It’s Okay to Feel Ambivalent on Father’s Day
If the saccharine nature of Father’s Day makes you roll your eyes or get sick to your stomach , please read this. Okay?
The other day, my husband and I went to Walgreen’s to buy Father’s Day cards. One for his dad, one for mine, and then I turned to the “Grandpa” section and remembered that I don’t have any grandpas anymore.
My maternal grandfather died in 2005, and my paternal grandfather died this past January. But my husband still has a grandfather, a wonderful guy who survived Pearl Harbor, so we bought a card for him and mailed it to San Antonio, Texas.
I lost three of my four grandparents in the last year or so. I’m 44 years old, so I got to have them in my life for a very long time, and then boom boom boom, they were gone. What’s hard about losing a grandparent, of course, is that it makes you realize you will lose your parents, and that scares me to death.
I think that’s why so many of us get mushy and sentimental on Father’s Day. We’re mourning in advance. Celebrating our dads, sure, but also keenly aware that we won’t have them forever. And I am at heart a deeply sentimental kind of person.
But here’s the thing, though: some fathers suck, and some people never had a dad to begin with.
I’m fortunate. I have a great father, but I recognize that not everyone does (or did). Maybe you can’t buy Father’s Day cards because they’re all so sickly sweet and untrue. Maybe you’re secretly glad your father is gone so you don’t have to pretend you like him anymore.
A study came out recently that demonstrated that reading fiction makes us comfortable with ambiguity. Like F. Scott Fitzgerald said:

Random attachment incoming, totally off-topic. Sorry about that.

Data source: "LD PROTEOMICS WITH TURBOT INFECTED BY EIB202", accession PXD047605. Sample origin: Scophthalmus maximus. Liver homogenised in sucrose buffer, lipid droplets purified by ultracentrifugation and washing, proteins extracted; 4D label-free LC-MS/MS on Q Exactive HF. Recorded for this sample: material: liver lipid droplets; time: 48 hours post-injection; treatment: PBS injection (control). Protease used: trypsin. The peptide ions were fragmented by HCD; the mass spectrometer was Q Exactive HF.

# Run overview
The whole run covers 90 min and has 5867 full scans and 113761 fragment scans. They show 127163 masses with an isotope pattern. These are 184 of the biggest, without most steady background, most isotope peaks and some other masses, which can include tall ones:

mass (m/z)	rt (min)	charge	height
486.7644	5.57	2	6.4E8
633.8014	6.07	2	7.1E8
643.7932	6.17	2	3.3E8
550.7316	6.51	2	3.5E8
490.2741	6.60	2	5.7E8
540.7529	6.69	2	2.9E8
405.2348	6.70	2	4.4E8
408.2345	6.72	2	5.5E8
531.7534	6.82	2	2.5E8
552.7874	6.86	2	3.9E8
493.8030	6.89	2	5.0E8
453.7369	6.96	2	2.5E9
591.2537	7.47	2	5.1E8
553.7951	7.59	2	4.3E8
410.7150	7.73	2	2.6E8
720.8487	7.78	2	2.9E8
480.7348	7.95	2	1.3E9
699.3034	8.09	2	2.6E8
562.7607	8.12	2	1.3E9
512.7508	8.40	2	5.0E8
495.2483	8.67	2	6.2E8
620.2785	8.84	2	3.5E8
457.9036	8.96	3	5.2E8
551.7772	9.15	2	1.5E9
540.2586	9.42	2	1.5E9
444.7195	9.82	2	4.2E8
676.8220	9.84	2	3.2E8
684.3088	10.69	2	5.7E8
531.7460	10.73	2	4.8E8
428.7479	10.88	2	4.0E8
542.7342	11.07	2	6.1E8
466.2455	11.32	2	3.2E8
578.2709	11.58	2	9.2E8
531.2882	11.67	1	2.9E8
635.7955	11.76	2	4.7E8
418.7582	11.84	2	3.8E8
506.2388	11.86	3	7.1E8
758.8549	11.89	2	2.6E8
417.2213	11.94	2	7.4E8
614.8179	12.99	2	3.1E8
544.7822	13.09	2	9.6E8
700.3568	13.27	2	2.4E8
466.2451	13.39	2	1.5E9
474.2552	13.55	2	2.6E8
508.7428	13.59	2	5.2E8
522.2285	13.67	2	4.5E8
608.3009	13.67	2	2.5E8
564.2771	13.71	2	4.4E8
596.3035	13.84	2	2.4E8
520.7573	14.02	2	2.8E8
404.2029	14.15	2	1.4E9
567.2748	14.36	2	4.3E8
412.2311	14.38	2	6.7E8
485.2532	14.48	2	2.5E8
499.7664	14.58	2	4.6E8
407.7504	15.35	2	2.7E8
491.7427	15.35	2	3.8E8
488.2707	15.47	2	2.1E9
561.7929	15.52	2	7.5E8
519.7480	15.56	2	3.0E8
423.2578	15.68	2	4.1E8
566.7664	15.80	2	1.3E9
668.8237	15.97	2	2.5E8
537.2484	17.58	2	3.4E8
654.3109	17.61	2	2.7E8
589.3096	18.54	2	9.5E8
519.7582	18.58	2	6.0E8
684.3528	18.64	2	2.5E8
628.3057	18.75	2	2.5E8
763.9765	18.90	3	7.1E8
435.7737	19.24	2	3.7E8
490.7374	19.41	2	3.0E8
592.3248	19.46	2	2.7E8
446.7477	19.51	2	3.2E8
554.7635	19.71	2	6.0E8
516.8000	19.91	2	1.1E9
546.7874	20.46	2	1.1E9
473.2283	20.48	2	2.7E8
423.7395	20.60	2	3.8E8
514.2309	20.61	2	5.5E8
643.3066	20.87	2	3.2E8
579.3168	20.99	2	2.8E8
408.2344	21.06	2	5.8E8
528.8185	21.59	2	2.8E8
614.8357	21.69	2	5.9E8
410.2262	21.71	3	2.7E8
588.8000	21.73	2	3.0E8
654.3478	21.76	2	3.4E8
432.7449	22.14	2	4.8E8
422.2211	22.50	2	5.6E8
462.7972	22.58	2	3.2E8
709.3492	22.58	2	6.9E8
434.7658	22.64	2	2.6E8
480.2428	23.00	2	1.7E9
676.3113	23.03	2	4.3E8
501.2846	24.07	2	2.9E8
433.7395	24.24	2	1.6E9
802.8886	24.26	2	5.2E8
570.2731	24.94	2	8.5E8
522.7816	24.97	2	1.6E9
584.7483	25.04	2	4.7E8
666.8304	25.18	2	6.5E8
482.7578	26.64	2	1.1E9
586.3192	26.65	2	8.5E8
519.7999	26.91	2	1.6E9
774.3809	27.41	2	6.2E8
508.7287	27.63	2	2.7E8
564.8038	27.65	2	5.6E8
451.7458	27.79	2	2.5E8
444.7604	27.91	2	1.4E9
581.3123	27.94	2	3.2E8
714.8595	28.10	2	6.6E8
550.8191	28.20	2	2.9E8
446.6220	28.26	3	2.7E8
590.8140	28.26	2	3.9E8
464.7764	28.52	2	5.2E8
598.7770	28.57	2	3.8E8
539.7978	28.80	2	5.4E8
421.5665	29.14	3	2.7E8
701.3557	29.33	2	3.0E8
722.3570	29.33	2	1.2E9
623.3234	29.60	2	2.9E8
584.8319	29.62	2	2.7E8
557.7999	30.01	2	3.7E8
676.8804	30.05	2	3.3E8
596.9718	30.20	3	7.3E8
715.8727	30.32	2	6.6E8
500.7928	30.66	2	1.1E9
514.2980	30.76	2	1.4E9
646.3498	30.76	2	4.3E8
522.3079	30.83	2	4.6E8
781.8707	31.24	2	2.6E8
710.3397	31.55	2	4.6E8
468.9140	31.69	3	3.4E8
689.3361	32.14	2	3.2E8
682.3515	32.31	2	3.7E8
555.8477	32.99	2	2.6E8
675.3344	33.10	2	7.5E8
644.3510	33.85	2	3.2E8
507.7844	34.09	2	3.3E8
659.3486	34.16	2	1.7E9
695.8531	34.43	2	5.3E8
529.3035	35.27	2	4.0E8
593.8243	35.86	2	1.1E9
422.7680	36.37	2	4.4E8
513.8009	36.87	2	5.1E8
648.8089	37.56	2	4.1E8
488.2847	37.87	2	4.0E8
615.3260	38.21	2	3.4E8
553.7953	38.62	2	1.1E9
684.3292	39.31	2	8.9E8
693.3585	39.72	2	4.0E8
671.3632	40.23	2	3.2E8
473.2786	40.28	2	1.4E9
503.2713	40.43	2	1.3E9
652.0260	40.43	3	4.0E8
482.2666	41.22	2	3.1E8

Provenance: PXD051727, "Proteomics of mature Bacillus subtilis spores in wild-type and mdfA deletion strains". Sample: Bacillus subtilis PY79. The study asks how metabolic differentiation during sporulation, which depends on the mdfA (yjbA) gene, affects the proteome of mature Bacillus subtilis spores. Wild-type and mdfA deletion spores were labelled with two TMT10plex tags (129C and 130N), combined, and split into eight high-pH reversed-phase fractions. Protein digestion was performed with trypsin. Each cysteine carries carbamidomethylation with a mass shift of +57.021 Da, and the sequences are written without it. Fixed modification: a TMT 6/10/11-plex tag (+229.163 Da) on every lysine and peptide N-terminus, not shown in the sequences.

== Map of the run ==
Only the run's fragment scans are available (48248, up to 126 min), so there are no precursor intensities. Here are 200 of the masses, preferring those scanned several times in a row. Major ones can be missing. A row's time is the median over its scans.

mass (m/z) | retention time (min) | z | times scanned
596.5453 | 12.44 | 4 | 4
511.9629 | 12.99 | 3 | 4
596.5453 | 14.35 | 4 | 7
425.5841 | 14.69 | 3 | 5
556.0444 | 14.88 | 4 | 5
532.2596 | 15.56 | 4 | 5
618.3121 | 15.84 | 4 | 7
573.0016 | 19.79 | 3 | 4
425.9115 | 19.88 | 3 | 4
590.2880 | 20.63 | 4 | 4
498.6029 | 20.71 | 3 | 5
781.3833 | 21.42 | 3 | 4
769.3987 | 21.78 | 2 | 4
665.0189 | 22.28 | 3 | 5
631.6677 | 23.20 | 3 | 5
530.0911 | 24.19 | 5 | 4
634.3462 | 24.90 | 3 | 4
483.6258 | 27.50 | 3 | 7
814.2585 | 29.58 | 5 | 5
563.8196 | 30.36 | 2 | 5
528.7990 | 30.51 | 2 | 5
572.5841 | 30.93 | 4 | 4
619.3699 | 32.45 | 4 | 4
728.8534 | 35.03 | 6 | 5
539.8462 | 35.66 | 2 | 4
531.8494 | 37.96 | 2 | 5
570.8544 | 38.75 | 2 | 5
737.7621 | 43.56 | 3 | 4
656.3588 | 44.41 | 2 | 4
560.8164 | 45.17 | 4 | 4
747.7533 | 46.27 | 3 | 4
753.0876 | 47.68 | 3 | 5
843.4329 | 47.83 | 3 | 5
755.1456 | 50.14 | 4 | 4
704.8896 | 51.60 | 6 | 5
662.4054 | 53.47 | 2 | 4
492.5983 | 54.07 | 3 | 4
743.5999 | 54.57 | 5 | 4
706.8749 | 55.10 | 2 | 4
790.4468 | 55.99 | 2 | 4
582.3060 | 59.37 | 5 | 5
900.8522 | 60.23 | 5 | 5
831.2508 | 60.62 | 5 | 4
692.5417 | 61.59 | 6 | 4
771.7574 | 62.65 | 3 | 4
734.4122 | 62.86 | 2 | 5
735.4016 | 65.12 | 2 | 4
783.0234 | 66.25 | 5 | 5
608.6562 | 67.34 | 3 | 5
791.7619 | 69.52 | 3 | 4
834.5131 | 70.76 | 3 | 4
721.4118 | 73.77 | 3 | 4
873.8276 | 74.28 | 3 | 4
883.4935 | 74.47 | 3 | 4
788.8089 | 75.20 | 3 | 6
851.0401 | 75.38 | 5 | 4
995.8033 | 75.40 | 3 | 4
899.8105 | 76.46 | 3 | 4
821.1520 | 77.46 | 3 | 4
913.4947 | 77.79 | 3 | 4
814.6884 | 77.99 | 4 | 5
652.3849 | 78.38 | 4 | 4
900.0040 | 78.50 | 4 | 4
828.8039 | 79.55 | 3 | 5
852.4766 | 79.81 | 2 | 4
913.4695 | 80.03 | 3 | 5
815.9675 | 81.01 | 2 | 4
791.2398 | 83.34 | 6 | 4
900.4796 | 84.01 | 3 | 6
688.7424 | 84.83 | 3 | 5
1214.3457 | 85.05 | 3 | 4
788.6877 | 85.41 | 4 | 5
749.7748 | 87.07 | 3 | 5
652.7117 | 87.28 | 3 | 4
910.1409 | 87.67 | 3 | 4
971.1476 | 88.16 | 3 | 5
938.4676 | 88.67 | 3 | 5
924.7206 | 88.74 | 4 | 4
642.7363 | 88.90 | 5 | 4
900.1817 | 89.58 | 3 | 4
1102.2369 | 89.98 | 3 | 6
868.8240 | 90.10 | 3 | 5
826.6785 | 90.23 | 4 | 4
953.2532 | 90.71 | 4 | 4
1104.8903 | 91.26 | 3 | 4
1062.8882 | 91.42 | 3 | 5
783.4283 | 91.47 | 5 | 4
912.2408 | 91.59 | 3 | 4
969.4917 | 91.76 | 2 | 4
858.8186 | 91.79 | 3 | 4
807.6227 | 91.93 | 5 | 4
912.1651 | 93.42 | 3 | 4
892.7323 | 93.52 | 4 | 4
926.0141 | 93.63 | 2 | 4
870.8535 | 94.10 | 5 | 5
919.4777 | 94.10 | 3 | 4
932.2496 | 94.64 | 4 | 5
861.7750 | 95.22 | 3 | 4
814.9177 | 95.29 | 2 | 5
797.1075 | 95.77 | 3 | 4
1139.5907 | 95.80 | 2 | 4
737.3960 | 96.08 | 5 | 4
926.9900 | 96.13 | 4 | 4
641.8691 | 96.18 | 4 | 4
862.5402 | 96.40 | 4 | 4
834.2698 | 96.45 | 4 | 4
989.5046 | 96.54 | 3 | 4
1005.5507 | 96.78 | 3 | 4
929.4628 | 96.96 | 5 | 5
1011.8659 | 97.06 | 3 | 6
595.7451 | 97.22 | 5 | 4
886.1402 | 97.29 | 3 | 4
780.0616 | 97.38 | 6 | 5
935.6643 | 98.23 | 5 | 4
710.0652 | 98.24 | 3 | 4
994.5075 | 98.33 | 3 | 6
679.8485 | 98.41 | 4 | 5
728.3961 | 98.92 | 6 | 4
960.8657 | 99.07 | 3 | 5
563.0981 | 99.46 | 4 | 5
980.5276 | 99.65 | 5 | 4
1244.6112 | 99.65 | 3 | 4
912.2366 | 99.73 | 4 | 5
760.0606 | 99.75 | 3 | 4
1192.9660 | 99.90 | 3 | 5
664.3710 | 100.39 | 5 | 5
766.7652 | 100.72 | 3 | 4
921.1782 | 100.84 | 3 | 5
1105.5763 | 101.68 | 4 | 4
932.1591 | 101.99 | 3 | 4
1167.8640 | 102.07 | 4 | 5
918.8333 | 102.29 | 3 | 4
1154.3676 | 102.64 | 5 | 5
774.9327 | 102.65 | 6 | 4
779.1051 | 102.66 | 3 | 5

The test of a first-rate intelligence is the ability to hold two opposed ideas in mind at the same time and still retain the ability to function. One should, for example, be able to see things as hopeless and yet be determined to make them otherwise.
If the above quotation is true (and I think it is) that means we must be willing to say that Father’s Day is both a wonderful and an awful occasion That a man can be a great father and a lousy one at the same time. That we can love our dads, but also hate them.
Normally, we celebrate Father’s Day by holding only one idea in our mind–Dad is great, he gives us chocolate cake–but maybe what you need today is to celebrate Ambiguous and Ambivalent Father’s Day? There’s no Hallmark Card for this holiday. What you need is literature.
The story that made me want to be a writer is by Andre Dubus: “A Father’s Story.” It’s a story about man who loves his daughter “more than truth,” and I highly recommend you take an hour or so this Father’s Day and read it. You won’t be sorry. Here are some other stories about fathers that might help you make it through today.
- Ethan Canin, “The Year of Getting to Know Us”
- Willa Cather, “Paul’s Case”
- F. Scott Fitzgerald, “Babylon Revisited”
- Dan Chaon, “The Bees”
- Dean Bakopoulos, “Please Don’t Come Back from the Moon”
- Robert Coover, “The Babysitter”
- Junot Diaz, “Fiesta, 1980″
- Tony Earley, “My Father’s Heart”
- William Faulkner, “Barn Burning”
- Zora Neale Hurston, “The Gilded Six-Bits”
- Grace Paley, “Conversation with My Father”
- John Updike, “Separating”
- Harold Brodkey, “His Son, In His Arms, In Light, Aloft”
- Robert Hayden, “Those Winter Sundays”
- Theodore Roethke, “My Papa’s Waltz” (This poem is ambiguity incarnate. Well, all good poems are ambiguity incarnate, aren’t they?)
- Philip Larkin, “This Be the Verse”
- Sylvia Plath, “Daddy”
- Daniel Wallace, Big Fish
More? I’m sure there are many, many more stories (and poems and novels and films) that should be added to this list. Feel free to add them in the comments section.
Also, here are Fiona Maazel’s “10 Worst Dads in Books.” (Someone in the comments mentions that she missed one: Pap in The Adventures of Huckleberry Finn. Yep.)
May you have a wonderfully ambiguous Father’s Day.
P.S. I have linked to some stories above that should not be available on the internets. If you find a story you love via this post, promise me you will go out and pay for that writer’s book, okay? It’s the right thing to do.